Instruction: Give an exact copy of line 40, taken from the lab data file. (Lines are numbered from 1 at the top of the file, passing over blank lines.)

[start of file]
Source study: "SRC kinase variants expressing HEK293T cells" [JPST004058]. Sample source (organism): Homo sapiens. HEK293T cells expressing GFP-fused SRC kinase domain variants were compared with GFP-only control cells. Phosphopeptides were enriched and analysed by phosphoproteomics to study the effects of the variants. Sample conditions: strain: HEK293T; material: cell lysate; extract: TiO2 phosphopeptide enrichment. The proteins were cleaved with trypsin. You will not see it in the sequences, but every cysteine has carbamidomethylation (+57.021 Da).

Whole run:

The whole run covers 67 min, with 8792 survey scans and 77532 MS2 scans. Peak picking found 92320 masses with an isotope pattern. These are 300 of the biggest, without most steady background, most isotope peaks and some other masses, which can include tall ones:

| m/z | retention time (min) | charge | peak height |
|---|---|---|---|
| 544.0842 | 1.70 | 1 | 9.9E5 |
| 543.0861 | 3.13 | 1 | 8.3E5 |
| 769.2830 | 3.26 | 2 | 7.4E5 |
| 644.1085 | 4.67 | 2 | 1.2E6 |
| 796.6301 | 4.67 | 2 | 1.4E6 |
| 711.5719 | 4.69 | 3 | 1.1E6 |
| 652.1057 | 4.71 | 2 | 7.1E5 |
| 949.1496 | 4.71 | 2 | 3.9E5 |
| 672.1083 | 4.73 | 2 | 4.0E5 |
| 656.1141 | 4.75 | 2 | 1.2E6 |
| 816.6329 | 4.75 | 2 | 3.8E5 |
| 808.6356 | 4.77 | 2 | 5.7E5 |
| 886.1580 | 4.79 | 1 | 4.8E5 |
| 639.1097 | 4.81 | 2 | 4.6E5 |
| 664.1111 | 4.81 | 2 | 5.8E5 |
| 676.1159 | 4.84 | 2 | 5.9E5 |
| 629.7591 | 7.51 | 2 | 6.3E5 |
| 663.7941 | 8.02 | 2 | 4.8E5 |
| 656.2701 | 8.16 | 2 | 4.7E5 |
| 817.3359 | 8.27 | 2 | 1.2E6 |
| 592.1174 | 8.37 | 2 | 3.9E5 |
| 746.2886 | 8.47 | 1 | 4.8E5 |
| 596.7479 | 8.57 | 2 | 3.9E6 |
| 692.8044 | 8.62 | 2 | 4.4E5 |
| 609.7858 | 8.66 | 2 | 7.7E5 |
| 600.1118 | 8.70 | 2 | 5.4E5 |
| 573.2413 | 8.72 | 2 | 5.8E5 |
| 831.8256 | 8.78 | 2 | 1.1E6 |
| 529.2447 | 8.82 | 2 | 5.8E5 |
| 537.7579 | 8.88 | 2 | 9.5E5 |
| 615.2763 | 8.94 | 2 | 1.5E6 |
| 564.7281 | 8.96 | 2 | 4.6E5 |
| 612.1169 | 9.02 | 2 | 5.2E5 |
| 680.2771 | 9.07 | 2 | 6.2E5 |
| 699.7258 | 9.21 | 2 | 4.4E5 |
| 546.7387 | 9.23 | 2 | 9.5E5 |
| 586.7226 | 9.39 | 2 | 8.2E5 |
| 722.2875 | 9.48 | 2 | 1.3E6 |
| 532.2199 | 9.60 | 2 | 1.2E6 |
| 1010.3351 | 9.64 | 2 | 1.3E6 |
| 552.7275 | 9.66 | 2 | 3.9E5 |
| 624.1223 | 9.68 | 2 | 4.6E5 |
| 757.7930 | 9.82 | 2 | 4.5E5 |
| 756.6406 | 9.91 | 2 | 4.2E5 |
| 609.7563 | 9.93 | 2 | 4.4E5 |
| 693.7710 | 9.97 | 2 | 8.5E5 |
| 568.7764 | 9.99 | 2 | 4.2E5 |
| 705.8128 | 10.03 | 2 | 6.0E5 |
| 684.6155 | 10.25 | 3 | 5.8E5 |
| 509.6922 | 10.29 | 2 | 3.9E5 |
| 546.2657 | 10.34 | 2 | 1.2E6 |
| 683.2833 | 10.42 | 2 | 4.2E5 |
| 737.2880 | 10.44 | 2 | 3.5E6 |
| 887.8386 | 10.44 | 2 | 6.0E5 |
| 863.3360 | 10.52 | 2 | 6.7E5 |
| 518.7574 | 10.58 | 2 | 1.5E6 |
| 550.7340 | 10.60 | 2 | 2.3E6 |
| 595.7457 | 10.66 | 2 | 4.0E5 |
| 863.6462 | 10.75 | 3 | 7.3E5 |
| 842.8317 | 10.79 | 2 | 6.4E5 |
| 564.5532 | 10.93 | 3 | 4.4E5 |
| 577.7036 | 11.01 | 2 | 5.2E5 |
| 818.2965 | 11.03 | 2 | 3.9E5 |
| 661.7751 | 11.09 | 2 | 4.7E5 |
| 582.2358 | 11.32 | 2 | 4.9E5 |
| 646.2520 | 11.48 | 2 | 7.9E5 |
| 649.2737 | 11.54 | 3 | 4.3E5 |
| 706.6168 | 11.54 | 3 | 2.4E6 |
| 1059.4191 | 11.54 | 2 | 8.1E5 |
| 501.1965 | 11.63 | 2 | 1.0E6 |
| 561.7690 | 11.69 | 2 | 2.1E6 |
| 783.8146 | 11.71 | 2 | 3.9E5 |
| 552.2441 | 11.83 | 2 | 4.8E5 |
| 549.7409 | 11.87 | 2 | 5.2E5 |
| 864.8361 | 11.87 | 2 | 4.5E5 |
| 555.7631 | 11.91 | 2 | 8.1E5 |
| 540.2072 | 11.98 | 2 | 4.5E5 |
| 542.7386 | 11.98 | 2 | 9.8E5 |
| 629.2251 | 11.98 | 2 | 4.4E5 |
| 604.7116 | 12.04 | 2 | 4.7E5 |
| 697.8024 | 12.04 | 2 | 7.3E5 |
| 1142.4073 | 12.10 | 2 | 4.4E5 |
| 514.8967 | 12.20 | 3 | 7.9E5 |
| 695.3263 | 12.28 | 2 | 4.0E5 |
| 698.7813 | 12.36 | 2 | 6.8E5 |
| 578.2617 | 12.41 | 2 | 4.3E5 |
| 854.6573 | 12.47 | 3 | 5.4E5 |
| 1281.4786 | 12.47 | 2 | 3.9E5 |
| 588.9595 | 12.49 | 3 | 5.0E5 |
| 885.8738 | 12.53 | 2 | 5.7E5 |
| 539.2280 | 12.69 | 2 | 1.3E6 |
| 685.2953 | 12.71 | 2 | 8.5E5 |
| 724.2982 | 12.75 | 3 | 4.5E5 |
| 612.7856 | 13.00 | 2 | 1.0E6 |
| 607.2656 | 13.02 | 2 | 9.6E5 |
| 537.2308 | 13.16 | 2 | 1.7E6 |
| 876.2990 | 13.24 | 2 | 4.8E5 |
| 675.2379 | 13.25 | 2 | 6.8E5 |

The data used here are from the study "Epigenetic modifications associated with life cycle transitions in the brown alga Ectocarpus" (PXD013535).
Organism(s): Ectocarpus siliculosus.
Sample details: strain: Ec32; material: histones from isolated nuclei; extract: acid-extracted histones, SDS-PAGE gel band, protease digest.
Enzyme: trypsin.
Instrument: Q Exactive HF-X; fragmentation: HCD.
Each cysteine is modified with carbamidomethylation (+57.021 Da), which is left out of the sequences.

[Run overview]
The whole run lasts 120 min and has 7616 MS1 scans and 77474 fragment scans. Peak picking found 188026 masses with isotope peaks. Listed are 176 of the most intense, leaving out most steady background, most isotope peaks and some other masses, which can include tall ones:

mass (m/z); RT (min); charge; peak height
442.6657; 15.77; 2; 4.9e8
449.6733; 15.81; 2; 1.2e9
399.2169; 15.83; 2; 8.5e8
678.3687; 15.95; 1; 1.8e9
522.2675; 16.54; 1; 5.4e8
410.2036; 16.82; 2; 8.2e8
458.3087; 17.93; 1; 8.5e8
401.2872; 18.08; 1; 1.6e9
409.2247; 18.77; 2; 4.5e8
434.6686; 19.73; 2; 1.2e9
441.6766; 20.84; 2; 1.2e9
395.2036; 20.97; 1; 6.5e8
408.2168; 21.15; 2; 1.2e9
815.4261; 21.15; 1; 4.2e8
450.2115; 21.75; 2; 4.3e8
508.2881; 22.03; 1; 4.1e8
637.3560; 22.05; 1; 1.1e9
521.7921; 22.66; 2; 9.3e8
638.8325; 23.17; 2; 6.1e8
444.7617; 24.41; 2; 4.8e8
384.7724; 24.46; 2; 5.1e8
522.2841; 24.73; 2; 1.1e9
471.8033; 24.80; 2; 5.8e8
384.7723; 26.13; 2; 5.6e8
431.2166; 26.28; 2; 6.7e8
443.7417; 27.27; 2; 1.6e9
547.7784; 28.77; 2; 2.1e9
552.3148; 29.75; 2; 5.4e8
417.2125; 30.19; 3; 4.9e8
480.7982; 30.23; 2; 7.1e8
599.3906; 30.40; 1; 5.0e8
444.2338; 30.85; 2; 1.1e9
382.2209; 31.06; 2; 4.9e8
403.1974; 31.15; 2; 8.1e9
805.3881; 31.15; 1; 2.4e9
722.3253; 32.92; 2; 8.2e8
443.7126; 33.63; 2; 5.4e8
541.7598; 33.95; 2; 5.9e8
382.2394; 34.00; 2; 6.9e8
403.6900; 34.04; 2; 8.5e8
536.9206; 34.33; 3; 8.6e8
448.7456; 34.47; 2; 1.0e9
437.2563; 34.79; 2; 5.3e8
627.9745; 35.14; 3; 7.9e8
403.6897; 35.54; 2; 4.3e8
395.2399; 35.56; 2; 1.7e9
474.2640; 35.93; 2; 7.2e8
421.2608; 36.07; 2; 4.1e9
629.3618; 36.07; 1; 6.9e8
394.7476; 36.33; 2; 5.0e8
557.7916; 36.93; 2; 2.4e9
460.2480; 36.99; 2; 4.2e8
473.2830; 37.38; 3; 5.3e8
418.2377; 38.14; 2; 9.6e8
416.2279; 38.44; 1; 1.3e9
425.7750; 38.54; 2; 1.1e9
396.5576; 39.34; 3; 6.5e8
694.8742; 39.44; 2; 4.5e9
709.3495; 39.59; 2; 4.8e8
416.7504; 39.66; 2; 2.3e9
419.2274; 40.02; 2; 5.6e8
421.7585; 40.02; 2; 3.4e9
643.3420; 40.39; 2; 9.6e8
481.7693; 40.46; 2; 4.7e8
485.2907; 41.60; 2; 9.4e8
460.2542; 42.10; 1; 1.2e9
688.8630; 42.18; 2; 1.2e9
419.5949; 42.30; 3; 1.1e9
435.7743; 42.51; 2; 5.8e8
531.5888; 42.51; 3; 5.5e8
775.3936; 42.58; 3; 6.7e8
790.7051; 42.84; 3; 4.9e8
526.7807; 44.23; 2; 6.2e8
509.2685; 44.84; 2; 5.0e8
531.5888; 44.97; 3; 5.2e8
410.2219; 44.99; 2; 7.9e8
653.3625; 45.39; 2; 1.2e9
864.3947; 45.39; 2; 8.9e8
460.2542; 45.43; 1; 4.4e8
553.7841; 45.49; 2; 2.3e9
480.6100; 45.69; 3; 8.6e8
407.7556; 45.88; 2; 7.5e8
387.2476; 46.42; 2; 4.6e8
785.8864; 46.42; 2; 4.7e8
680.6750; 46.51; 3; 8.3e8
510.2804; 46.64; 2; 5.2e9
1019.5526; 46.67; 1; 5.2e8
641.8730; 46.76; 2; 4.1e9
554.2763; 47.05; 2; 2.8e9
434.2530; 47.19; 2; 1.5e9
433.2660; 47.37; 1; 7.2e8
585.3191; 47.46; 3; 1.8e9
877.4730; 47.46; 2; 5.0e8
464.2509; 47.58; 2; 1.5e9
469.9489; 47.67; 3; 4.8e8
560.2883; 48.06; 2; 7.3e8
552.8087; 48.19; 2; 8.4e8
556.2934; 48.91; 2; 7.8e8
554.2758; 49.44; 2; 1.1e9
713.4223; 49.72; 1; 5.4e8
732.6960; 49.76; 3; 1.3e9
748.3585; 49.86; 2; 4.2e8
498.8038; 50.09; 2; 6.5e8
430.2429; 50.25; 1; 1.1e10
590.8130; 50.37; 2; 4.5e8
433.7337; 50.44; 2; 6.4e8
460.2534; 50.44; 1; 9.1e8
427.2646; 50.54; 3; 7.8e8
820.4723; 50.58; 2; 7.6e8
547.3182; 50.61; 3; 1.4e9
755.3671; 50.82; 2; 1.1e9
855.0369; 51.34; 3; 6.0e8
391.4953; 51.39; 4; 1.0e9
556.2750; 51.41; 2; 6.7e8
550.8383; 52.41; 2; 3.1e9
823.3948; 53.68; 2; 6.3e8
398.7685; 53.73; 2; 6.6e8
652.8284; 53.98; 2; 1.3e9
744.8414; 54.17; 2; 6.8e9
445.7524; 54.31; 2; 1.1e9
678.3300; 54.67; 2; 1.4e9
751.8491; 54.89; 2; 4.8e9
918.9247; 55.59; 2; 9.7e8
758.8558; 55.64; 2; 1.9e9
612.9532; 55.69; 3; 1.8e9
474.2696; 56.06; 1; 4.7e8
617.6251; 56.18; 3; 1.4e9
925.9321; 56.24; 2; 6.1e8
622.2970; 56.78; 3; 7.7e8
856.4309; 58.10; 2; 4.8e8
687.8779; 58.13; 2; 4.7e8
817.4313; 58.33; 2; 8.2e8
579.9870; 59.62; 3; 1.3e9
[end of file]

| 699.7258 | 9.21 | 2 | 4.4E5 |